Who Grinds to Seinfeld?
Over the past 2 weeks my social media has been bombarded with posts from women and men that think the Aziz Ansari story:
1. Delegitimises the #metoo movement.
2. Infantalises women.
3. Is a 'witch hunt' or as I prefer to think of it 'A Knight's Templar hunt.'
4. Is just a bad date and nothing more.
5. A woman who needs to take responsibility for her actions.
6. Is an example of how women need to stand up, be strong, and simply say no.
I did promise myself to stop conversing with trolls, but I thought, 'Hey, you hate copying the resume you've just uploaded into answer boxes so why not procrastinate a bit.' Plus people feel like they can just take their man opinions and spray haphazardly onto my social media. I am not here for this phallocentric heteronormative gas-lighting. Gentlemen, 2018 is the year of consent, so I won't accept your useless jizz juice of words being sprayed onto my intellectual property.
So I responded, my response was basically the same, every time, multiple times. My responses were repeated, duplicated, processed, packaged and shipped in hopes that the meaning of my words would be delivered. All while hoping someone would at least acknowledge how awful it would be to have someone try and grind on you while watching Seinfeld. Yet, I digress.
One of the fundamentally incorrect notions which I found myself combating were the allegations of rape. The definition of rape has not changed, and I refuse to believe that most persons can't distinguish between penetrative rape and someone ignoring and doing the opposite of what they said was ok in a sexual situation.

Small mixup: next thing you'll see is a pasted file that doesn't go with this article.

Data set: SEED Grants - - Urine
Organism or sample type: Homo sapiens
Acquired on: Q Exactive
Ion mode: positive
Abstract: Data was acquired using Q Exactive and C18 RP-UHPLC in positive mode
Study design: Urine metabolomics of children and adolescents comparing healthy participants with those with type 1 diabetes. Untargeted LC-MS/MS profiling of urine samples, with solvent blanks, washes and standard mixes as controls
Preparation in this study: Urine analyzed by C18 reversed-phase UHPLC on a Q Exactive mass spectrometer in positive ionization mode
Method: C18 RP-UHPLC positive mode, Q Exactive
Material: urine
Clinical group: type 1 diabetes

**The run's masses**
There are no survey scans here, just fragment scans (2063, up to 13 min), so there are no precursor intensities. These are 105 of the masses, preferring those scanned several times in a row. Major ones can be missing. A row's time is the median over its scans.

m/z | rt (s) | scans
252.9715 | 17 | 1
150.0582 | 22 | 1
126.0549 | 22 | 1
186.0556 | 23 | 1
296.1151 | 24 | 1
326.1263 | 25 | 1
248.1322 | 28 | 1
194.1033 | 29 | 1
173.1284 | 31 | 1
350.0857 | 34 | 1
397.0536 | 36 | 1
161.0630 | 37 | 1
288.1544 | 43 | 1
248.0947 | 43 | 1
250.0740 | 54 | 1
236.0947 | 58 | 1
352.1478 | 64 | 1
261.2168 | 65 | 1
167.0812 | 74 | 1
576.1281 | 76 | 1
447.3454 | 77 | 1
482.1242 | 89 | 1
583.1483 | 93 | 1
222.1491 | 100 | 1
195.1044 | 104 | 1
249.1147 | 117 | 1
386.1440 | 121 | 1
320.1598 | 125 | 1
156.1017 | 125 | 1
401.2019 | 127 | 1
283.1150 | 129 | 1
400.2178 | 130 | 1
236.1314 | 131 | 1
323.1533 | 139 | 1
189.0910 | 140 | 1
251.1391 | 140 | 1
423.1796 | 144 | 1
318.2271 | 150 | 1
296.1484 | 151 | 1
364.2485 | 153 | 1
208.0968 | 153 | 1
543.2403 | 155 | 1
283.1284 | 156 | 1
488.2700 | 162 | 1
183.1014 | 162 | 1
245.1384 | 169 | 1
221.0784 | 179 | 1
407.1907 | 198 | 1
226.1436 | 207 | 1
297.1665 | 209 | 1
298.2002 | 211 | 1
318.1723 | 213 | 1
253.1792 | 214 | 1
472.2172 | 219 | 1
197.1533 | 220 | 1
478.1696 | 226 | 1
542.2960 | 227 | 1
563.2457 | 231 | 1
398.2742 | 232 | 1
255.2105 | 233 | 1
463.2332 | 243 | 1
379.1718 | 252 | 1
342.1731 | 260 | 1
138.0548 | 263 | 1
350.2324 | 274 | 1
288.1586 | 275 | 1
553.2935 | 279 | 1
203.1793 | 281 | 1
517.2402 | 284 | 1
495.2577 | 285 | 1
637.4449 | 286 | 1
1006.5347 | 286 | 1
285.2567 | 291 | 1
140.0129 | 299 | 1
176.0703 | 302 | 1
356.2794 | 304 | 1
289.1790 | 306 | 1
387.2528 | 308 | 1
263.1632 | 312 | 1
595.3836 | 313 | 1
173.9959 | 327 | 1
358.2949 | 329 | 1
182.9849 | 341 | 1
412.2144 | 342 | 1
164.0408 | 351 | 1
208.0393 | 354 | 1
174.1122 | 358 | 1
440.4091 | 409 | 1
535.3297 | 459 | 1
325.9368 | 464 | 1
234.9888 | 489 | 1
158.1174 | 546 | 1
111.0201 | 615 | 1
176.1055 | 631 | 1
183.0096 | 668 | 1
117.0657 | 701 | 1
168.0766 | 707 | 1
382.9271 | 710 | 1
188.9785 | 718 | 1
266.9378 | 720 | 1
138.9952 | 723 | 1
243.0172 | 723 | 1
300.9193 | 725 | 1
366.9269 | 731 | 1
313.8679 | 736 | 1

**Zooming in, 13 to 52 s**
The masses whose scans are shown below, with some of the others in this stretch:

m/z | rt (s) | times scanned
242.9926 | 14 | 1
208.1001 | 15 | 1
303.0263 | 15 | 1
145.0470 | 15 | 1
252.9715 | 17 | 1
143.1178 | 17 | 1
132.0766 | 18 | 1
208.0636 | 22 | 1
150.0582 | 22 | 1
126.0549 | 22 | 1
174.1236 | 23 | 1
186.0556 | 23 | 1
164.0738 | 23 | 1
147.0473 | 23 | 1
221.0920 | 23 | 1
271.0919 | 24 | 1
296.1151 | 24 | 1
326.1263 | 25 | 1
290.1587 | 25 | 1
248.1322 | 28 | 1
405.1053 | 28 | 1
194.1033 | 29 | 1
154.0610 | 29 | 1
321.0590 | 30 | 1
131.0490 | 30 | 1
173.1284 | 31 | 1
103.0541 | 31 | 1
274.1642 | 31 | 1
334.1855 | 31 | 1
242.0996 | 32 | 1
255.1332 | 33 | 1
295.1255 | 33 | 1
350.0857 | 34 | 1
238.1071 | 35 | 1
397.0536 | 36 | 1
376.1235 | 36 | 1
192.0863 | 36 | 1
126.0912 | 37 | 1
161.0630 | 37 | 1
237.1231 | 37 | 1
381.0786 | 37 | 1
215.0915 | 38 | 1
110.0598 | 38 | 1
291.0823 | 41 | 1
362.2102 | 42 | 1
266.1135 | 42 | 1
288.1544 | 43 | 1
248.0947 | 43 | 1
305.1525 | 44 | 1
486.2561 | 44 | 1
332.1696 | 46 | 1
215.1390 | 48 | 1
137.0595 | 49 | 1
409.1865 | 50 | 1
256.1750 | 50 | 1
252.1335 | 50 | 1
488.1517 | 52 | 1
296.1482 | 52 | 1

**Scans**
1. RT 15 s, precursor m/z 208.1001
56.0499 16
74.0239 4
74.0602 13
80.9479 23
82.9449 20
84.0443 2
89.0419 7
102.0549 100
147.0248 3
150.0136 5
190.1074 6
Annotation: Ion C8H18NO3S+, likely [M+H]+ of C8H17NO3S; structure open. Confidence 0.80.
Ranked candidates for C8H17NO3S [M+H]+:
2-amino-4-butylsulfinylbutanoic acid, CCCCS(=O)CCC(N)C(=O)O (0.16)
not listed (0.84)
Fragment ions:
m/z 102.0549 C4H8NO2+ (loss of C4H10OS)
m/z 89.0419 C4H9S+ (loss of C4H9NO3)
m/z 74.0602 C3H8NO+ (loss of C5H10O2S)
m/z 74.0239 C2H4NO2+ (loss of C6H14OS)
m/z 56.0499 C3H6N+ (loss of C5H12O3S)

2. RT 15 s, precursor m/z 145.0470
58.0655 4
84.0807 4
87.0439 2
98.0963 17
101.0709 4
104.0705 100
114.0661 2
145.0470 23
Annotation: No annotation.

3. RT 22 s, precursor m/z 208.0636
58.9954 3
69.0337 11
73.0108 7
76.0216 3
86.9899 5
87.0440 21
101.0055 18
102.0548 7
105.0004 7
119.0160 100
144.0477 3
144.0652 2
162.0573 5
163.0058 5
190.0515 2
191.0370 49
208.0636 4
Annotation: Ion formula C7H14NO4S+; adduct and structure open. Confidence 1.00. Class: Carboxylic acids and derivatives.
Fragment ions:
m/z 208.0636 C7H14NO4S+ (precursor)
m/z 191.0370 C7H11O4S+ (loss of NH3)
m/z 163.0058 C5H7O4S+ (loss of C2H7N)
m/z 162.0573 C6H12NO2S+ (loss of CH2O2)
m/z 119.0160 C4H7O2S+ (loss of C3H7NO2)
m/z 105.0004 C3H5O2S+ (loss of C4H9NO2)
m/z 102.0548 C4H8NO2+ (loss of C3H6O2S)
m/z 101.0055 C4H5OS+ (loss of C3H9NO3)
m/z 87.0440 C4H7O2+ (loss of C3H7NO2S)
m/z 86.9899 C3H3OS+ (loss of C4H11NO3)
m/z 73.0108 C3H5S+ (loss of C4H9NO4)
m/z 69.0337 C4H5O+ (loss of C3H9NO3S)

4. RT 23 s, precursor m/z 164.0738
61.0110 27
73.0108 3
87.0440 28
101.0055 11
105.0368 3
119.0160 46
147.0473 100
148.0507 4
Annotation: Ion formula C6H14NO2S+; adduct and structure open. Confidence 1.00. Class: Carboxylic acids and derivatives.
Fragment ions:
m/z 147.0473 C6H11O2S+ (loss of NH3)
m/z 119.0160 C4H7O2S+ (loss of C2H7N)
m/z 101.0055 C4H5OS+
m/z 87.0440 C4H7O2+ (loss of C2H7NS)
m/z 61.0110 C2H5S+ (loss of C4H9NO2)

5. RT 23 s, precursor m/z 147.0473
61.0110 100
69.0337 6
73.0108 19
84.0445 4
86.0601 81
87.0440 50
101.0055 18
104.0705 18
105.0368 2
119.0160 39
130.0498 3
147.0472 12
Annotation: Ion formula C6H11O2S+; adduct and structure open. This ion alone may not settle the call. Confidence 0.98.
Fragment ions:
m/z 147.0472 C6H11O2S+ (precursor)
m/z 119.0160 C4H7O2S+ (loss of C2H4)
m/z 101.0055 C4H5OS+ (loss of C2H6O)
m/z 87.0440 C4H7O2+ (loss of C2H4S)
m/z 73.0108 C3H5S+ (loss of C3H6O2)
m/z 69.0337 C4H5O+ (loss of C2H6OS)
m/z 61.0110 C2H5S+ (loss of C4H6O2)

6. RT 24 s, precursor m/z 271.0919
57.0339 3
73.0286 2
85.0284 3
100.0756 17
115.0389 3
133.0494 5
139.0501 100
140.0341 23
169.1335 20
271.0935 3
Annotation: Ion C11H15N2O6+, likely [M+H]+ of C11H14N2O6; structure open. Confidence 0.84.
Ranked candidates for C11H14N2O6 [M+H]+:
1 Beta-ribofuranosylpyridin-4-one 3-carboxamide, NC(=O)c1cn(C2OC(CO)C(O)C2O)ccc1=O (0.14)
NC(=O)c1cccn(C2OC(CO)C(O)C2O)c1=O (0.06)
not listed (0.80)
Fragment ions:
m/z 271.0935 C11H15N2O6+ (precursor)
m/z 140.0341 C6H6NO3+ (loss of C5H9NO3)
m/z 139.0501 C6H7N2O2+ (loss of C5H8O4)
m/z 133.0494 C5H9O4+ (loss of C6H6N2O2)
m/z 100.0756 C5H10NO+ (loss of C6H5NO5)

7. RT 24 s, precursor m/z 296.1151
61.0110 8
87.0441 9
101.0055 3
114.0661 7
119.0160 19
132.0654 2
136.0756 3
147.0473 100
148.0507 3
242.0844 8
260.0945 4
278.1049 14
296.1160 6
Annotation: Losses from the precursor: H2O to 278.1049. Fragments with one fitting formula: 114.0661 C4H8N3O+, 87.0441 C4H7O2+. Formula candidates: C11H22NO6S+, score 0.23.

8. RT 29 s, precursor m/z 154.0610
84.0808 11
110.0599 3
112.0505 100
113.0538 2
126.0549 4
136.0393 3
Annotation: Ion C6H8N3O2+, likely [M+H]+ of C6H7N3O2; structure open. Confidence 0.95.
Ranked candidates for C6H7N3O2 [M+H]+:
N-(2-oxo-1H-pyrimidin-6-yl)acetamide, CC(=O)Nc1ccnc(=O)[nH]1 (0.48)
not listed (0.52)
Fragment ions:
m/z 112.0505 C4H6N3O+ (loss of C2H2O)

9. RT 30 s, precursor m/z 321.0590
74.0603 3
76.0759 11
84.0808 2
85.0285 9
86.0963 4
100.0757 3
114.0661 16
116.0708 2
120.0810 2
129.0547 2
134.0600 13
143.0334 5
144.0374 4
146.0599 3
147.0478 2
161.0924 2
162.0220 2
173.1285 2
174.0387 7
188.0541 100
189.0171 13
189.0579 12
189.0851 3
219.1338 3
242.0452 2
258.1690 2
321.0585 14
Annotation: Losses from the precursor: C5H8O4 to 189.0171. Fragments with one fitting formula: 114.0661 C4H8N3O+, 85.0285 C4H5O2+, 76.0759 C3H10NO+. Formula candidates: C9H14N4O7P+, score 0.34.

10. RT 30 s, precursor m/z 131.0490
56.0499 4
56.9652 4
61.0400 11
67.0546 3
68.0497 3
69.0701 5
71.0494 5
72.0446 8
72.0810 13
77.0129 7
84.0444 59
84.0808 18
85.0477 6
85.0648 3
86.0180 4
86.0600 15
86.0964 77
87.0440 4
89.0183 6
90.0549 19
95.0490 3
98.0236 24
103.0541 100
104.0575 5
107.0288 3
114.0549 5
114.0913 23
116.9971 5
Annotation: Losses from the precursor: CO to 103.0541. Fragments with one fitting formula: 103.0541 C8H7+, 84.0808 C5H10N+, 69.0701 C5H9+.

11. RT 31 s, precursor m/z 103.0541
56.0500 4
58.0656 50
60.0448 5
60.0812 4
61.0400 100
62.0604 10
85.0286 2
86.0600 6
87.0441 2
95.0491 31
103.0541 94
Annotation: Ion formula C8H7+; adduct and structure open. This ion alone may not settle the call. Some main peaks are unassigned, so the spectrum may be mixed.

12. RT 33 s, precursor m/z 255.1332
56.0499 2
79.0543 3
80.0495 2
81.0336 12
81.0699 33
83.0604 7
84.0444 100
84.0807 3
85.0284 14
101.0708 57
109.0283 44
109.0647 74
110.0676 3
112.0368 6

To repeat myself, no-one is saying that 'a bad date = rape' (bad dates are when someone does not close their mouth when they chew, when someone smells bad, if someone makes racist remarks about you or another group of people, or literally says nothing the whole date, not assault. However, I guess the disparaging definitions of a 'bad date' really gets to the heart of the matter).
People are saying that if someone wants you to stop, and you say you will, and then don't. That's shitty. It's a shitty thing to do to someone. It is shitty to violate someone's personal autonomy and violate the boundaries of consensual actions. Since actually explaining what boundaries are in a theoretical sense seems to be a difficult task, here is a basic example.
Two people agree to make out. They're both happily sapping spit, hot air, and bacteria.
Then one person grabs the others nipple.
The person with the sore nipple cringes and says, 'I don't like that. I only want to make out with you.'
Nipple grabber goes, 'Yeah sure won't happen again, you're right pinching is awkward when kissing.'
The pair goes back to swapping spit and hopefully not getting it on each others faces.
Then the nipple grabber decides to grab the other person's genitalia, and says, 'Oh come on, you know you want it.'
The person who has already stated they just want to make out has now been violated. There was no agreement for finger foreplay and offensive nipple grabbing. They were happily making out and now they want to go home.
Is what just happened rape? In the legal sense, no.
Did the nipple grabber violate sore nipples boundaries? Yes.